Mumbai: Govindi Gudilu, a 30-year-old woman from the denotified tribe Vaidu and the first graduate of the community, wed a man outside her caste on Thursday. For anyone, it would be a just another ritual that happens more than a thousand times across the country in a day. But as Govindi shares her story and struggle she went through to get married is not a script for an ideal love story but the tragedy of a community.
“Choosing a partner on our own itself is a big thing according to the community. Add to that an inter-caste marriage, just imagine what a blasphemy that might be for the members,” said Govindi. Incidentally, Govindi’s wedding comes two days after the Supreme Court had observed that any attempt by khap panchayats or other assemblies to prevent two consenting adults from marrying was illegal.
“My fate was sealed already when I was a child. But I declined since I wanted to study and get educated. And same was sadly not the case with the boy whom I was supposed to get married. He was also a boozard and wanted to do the same thing as the other members, that is, repair broken bones,” she added.
The Vaidus are a Scheduled Tribe spread across Maharashtra who traditionally used to sell herbal medicines and concoctions in both rural and urban areas. “The actual name is Vaidya or Baid (they are known to repair broken bones) but since it is a denotified tribe, people looked down upon them and eventually being started called as Vaidus — in a condescending tone,” said Govindi’s younger sister Durga.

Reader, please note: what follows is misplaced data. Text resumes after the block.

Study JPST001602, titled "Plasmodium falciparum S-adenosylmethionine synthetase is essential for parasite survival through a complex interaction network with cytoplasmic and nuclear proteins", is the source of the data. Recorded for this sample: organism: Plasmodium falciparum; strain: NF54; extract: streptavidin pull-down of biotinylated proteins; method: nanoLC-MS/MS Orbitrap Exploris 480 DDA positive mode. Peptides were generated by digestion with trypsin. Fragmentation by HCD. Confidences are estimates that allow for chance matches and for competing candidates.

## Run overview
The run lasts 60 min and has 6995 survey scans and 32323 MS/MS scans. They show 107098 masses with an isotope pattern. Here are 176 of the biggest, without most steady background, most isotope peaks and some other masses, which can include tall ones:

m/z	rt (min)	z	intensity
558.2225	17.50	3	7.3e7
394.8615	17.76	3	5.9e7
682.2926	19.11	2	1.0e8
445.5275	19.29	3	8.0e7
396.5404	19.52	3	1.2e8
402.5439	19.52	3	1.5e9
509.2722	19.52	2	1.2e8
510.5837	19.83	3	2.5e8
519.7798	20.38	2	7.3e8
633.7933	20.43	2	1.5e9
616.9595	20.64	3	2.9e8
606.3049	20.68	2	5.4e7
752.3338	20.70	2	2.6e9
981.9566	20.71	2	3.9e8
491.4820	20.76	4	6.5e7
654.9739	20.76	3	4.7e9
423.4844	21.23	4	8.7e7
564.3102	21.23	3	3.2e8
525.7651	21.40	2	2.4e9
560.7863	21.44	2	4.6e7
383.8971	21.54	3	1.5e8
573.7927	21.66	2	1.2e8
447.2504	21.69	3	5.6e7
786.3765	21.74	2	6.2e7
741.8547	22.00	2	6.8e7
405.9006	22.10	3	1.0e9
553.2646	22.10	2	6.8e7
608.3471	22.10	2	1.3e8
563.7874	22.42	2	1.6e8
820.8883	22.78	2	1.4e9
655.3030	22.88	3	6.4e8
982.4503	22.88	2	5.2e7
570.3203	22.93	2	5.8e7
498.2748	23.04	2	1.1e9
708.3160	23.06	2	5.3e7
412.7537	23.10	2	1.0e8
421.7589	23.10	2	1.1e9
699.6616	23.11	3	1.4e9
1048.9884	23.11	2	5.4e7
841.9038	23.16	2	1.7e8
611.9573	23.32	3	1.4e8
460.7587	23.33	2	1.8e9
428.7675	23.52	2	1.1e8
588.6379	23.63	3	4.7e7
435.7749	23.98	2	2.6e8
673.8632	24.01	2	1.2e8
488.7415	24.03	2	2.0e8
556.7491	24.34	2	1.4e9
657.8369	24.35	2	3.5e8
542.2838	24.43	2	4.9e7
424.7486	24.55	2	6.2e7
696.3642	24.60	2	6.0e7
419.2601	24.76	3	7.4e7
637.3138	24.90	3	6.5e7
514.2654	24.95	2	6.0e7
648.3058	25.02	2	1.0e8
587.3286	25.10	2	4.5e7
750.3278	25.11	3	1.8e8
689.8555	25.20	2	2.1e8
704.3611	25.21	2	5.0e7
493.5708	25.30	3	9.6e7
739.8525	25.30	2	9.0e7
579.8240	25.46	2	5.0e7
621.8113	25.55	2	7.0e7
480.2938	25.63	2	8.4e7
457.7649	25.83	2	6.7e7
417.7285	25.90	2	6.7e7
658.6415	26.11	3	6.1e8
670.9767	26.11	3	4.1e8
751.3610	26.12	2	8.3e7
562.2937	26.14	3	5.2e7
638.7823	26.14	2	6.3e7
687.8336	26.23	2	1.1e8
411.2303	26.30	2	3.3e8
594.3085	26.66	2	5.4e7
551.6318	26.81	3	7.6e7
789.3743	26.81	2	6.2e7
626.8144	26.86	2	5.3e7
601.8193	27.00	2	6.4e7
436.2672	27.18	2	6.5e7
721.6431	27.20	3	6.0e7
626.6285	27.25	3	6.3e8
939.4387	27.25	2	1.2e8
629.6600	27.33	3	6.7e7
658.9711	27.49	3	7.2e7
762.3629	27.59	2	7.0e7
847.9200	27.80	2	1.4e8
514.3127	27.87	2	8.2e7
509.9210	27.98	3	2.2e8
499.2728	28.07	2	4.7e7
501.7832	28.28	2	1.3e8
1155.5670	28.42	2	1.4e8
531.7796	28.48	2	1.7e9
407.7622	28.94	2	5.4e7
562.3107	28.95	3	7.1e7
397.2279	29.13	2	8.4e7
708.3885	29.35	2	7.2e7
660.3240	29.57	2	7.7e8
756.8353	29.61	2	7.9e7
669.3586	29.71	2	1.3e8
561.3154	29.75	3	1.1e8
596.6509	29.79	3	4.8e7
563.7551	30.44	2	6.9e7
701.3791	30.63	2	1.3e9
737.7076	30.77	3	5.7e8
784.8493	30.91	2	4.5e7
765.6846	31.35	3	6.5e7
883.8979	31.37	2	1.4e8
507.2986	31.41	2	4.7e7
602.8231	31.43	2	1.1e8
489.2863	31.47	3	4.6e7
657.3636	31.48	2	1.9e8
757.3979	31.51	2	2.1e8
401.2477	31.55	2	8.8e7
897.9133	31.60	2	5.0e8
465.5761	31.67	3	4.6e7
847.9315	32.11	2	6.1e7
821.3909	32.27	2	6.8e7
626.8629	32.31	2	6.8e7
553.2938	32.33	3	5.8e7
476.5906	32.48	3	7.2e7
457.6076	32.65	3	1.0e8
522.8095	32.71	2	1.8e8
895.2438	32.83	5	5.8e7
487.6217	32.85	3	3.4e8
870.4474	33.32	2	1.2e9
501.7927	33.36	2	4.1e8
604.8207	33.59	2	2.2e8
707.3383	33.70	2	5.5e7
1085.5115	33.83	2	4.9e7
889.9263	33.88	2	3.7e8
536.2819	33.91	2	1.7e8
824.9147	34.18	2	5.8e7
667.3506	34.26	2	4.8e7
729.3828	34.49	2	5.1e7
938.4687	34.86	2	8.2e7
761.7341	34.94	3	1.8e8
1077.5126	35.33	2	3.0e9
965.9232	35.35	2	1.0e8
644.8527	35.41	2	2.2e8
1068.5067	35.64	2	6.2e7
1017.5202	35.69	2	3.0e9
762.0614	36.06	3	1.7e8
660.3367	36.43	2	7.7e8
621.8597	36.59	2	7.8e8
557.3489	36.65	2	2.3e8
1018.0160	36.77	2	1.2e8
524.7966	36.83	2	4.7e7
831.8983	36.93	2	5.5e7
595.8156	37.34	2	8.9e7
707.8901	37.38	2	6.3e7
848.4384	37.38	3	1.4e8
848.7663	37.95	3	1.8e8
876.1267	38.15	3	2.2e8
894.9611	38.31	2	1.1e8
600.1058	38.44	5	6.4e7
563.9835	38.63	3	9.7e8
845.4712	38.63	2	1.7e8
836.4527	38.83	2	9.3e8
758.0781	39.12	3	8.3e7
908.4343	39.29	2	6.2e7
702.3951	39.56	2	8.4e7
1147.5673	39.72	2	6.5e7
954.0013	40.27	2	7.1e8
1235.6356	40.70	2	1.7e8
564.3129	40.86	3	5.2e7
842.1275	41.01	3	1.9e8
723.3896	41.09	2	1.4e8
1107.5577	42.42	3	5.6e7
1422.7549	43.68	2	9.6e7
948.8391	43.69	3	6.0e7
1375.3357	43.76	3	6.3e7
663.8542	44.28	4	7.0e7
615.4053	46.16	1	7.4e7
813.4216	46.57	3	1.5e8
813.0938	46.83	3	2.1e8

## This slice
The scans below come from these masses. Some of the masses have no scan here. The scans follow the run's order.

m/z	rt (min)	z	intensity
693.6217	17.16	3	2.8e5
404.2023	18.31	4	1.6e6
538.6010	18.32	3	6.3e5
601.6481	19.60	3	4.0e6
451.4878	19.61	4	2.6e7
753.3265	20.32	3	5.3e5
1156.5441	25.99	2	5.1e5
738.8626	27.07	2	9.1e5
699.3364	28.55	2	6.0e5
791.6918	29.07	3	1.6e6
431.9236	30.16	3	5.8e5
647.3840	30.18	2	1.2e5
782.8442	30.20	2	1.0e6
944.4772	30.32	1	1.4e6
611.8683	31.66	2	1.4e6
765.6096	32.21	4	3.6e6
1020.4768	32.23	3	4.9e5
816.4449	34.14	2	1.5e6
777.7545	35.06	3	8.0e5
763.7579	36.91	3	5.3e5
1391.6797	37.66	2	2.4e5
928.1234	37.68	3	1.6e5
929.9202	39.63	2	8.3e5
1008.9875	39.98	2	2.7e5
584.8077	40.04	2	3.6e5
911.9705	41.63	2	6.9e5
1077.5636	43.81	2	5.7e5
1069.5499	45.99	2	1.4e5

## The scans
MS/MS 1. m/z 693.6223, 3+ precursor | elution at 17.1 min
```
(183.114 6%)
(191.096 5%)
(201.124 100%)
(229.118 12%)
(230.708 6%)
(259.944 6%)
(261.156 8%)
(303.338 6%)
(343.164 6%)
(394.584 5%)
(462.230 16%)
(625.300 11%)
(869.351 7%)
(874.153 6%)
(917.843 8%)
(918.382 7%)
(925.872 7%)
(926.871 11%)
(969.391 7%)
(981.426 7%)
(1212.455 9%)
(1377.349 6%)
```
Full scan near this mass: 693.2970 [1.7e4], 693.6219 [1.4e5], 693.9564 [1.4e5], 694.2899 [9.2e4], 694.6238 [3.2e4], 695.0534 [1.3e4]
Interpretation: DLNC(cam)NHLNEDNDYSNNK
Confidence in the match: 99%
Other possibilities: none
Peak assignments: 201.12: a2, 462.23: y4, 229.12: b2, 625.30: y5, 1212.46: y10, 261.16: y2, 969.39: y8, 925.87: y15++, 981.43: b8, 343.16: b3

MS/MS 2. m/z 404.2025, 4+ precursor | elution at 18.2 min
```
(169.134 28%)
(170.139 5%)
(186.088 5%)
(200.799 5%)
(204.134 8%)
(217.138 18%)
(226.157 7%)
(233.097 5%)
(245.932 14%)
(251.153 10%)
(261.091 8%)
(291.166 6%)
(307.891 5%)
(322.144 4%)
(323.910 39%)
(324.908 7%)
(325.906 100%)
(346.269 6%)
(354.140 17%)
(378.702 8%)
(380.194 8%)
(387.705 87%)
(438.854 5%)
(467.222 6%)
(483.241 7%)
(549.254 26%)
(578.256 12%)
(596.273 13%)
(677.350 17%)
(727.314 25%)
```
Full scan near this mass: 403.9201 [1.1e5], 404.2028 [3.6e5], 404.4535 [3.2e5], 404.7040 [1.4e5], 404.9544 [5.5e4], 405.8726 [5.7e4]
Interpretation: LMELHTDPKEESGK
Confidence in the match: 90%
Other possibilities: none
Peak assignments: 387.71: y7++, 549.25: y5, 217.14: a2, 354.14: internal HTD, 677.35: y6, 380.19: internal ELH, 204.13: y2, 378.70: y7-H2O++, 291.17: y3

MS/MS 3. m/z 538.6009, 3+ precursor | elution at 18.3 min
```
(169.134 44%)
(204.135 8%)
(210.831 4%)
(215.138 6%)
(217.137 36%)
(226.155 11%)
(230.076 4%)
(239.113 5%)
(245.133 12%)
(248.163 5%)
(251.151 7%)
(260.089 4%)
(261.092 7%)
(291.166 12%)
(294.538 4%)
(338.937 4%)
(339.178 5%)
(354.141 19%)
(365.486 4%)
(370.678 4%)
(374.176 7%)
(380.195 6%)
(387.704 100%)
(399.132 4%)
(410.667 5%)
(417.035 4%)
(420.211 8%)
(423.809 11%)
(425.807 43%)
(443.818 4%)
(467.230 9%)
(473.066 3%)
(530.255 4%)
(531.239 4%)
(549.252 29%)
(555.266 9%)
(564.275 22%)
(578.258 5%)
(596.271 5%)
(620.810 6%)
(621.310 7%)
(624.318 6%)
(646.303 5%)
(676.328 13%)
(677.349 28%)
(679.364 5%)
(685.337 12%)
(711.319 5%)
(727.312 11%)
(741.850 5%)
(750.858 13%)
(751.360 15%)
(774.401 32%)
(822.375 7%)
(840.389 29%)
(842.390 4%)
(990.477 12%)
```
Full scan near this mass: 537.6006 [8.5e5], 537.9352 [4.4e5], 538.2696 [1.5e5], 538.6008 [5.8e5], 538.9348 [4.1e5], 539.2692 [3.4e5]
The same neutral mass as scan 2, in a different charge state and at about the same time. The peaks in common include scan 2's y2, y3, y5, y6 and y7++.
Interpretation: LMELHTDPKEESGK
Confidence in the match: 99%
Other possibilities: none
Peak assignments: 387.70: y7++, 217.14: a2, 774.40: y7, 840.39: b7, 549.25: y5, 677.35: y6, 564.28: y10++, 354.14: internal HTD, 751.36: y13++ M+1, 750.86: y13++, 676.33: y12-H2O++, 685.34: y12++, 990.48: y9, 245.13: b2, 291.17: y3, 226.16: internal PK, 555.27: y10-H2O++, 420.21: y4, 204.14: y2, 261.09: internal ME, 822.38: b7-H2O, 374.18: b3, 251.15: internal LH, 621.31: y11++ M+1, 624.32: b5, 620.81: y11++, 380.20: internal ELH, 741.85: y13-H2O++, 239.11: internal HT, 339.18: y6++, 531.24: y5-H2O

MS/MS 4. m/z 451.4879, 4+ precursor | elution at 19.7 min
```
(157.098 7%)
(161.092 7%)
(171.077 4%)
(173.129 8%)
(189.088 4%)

After two years of struggle, tribal members of the Jat Panchayat imposed a fine of Rs 3 lakh and ostracized the family from the community. Like a guardian holds hand and shows the right way, Mukta Dabholkar of Andha Shradsha Nirmoolan Samiti and daughter of murdered rationalist Narendra Dabholkar, came to the fore of the family and Durga. They set out a campaign to disband the panchayat.
The council was finally disbanded in 2015. “Then there was the moment of epiphany. They realized that our way was the right way,” Durga states. Dabholkar also attended the wedding and thanked the community for ultimately supporting Govindi on her decision to marry not only of a person of her own choice, but to marry when she wants to. “That is real women empowerment; to take decisions on your own and live life in your way, although responsibly. This decision will pave way for many other girls and women to replicate the same,” she adds.
The tribe has an estimated population of 26,000 living in Mumbai in areas like Jogeshwari, Kurla, Sion, Vikhroli, Borivali, Virar and Kalyan. In Sarvodaya Nagar, Jogeshwari East, which is home to the Gudilu family, there are 2,000 registered voters.